Analysis of Prognostic Significance of Serum HDL Level in Patients of Sepsis Admitted to a Tertiary Care Hospital of Southern Odisha

Author(s): Umashankar Mishra1, Sudhansu Sekhar Pradhan2, Srabani Pradhan3

Sepsis is the body’s overwhelming and life-threatening response to infection that
may cause tissue damage, organ failure and death. High density lipoproteins (HDL)
are relevant players in both innate and adaptive immunity involved in response to
infection. So, with this reference and limited number of studies showing
association of prognosis with high-density lipoprotein level in sepsis patients, this
study was done to find out the changes in HDL level of sepsis patients and its
association with prognosis.
This is a prospective hospital-based study done on 210 patients with sepsis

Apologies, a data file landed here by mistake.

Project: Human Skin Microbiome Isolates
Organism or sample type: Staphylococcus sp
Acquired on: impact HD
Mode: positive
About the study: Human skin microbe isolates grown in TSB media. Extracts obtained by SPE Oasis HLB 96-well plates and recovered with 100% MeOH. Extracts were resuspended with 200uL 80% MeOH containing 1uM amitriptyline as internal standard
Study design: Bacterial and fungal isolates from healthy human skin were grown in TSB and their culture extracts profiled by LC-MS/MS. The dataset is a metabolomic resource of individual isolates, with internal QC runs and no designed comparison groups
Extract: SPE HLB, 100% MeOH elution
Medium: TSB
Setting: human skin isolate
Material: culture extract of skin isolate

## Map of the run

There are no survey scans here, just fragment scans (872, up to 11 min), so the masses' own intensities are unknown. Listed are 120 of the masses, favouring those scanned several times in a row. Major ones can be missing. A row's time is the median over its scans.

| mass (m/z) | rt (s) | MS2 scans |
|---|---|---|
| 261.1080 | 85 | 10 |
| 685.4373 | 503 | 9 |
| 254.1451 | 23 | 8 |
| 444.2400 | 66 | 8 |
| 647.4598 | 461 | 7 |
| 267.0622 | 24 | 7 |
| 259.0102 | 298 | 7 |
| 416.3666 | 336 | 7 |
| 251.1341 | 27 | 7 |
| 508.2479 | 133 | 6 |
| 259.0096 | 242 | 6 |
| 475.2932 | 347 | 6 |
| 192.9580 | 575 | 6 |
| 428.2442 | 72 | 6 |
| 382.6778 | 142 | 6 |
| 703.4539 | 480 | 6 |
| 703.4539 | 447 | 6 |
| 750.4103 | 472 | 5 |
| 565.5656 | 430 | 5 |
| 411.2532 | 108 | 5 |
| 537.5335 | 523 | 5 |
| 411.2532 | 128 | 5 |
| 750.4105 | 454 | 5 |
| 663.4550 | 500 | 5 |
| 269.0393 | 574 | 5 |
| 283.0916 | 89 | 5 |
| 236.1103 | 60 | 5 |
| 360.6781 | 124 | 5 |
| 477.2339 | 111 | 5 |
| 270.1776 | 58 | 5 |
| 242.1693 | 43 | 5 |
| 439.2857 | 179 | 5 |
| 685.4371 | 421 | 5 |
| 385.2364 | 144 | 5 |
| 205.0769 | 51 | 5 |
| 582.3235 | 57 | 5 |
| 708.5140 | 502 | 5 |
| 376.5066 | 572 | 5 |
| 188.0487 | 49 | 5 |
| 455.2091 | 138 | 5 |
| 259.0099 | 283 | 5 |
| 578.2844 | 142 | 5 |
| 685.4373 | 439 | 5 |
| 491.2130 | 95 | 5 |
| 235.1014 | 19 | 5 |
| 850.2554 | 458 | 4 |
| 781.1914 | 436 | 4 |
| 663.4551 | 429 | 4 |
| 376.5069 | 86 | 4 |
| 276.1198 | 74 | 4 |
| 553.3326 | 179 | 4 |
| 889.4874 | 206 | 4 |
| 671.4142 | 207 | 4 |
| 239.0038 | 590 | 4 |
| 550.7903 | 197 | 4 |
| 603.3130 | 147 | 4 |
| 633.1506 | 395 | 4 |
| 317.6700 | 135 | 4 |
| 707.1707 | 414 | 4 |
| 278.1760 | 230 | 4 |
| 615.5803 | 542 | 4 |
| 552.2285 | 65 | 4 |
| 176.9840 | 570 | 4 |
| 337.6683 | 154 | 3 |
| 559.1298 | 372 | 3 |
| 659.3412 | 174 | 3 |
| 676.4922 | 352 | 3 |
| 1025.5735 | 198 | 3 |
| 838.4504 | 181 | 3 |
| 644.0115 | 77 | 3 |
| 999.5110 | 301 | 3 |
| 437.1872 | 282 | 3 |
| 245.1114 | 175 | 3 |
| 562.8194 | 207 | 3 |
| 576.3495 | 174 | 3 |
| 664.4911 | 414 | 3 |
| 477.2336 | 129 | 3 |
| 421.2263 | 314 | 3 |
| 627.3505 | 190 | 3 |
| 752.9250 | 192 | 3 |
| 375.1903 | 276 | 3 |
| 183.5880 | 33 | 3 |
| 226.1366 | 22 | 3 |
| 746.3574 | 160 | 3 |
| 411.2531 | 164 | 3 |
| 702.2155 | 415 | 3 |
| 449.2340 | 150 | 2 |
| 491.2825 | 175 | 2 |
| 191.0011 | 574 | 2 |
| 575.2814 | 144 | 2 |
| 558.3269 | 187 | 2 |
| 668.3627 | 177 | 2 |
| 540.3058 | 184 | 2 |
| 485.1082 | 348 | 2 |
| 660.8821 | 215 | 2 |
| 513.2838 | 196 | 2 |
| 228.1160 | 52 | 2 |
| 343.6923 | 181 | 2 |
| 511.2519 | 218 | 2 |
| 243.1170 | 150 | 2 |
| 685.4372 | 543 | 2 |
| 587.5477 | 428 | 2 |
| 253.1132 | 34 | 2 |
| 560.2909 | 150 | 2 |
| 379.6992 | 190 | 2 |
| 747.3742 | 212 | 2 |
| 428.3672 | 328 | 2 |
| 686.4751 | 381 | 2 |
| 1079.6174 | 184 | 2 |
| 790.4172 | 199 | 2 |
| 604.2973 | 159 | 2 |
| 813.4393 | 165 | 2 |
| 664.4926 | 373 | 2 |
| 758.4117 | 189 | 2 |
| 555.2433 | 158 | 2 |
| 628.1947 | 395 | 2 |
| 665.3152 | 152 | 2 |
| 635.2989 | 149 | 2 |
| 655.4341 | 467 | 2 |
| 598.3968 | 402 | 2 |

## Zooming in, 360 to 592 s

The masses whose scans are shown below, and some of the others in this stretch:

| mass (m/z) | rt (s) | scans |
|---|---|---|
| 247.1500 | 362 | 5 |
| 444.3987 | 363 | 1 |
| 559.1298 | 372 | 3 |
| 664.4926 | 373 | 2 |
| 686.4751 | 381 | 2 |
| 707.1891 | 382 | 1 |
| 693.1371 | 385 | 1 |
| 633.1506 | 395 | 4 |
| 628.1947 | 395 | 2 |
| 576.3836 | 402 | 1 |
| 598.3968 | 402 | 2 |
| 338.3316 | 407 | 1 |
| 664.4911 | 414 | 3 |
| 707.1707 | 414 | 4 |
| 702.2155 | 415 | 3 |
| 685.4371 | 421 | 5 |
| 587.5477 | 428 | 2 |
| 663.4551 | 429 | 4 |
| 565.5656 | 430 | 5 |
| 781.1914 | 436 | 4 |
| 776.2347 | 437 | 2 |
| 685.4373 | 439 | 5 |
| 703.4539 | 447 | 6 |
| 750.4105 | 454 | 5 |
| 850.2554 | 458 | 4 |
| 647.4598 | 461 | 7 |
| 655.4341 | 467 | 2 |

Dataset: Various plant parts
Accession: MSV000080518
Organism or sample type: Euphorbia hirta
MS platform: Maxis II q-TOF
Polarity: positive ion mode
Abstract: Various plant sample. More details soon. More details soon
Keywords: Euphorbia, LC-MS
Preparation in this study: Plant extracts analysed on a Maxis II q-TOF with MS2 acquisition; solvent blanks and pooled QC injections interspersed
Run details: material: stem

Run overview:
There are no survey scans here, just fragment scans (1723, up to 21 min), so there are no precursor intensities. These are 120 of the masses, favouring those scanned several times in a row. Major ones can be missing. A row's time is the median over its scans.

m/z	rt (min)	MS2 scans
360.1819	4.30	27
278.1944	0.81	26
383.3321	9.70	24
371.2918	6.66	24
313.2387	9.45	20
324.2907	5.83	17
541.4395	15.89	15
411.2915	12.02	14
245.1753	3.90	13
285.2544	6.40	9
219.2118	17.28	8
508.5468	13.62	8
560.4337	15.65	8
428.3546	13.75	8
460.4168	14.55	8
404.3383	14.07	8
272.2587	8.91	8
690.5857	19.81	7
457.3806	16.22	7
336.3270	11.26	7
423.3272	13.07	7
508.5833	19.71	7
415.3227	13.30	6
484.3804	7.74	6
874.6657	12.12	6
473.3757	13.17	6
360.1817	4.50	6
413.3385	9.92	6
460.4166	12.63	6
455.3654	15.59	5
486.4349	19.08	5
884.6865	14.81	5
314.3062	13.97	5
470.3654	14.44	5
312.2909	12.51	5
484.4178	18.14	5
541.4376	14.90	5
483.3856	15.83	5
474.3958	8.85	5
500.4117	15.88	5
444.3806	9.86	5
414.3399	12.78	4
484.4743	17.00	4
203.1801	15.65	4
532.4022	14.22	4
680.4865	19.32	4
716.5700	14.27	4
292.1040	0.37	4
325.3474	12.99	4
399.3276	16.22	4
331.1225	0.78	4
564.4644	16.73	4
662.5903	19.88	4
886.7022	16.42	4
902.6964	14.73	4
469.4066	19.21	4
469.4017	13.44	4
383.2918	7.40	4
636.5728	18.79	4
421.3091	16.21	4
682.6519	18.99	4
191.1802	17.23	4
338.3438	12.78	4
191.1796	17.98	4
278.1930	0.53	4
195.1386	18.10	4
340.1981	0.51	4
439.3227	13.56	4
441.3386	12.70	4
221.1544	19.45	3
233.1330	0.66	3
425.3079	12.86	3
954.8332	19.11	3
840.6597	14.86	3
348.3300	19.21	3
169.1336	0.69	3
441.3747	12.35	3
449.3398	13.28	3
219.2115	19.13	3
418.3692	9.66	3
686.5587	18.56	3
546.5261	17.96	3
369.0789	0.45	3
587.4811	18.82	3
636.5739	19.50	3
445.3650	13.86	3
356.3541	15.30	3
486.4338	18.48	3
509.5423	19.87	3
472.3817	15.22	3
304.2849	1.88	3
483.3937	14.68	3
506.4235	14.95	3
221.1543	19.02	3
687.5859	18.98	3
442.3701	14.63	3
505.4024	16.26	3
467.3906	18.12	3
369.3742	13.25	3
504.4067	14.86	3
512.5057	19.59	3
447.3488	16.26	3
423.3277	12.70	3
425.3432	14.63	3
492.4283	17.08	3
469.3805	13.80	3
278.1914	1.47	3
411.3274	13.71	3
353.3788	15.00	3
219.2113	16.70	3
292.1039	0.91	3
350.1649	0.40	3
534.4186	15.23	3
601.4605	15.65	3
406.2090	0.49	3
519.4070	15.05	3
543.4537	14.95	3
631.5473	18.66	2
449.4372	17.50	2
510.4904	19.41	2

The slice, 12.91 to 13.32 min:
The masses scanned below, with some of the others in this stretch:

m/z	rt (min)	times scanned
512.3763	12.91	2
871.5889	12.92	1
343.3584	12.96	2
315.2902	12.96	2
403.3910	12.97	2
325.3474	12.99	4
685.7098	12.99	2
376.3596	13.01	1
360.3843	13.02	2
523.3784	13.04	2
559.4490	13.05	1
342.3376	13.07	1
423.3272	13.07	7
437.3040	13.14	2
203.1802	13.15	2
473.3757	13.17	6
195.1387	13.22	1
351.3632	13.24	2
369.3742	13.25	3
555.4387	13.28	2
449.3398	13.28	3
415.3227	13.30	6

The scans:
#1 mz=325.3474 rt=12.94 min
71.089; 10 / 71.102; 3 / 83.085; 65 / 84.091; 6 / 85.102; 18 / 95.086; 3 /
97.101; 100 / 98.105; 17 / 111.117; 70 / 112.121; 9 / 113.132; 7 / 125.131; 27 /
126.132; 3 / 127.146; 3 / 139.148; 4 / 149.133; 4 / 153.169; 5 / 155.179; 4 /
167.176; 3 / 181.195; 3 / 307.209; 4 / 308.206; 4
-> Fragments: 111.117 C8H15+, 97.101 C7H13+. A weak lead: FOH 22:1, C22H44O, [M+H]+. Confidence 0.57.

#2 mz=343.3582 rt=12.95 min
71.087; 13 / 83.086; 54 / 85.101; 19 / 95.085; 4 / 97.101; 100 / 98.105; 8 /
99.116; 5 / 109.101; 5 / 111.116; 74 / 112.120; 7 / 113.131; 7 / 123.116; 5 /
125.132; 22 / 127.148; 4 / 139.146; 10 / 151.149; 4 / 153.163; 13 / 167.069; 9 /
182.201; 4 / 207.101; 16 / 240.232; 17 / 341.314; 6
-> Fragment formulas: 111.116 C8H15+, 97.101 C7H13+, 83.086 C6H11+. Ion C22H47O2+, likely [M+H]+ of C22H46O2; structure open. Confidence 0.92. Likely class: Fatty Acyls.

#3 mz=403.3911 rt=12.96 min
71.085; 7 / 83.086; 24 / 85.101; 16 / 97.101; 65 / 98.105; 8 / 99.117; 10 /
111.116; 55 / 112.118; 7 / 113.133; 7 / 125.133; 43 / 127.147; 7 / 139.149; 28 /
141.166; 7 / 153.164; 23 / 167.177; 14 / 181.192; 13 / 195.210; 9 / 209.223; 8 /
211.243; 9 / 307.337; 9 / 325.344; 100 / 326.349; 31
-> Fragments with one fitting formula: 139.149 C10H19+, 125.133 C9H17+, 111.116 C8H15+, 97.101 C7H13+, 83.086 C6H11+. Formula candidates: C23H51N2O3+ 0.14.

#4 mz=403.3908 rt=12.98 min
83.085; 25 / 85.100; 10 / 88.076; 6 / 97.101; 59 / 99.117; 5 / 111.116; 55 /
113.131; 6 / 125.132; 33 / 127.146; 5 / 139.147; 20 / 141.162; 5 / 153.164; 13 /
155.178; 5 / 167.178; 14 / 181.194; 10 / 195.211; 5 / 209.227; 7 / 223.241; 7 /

admitted in medicine ward and intensive care unit (ICU) of M.K.C.G Medical
College, Odisha from November 2017 to November 2019. Patient’s included in
study are based on initial assessment by quick SOFA (Qsofa) scoring system. At
the time of admission, patient’s clinical history, relevant biochemical parameters
were noted and detail clinical examination was done. All the patients were followed
prospectively during their entire course of stay. Serum HDL was done on the day
of admission and was repeated on day 4 and on day of discharge. Outcome was
measured in terms of survival and duration of hospital stay.
Out of 210 patients, 168 (80 %) survived and 42 (20 %) cases died. Survival rate
was significantly higher in patients admitted to ward than those in ICU. HDL level
on day 1 showed significant inverse correlation with SOFA score. Inverse
correlation was also observed between the duration of stay in hospital and HDL
on day 1. Significantly higher level of HDL was observed in patients who survived
than non-survivors. In cases which survived, a statistically significant increase was
observed in HDL level from day 1 to day of discharge.
HDL cholesterol on day of admission can be viewed as a significant predictor of
mortality in patients of sepsis.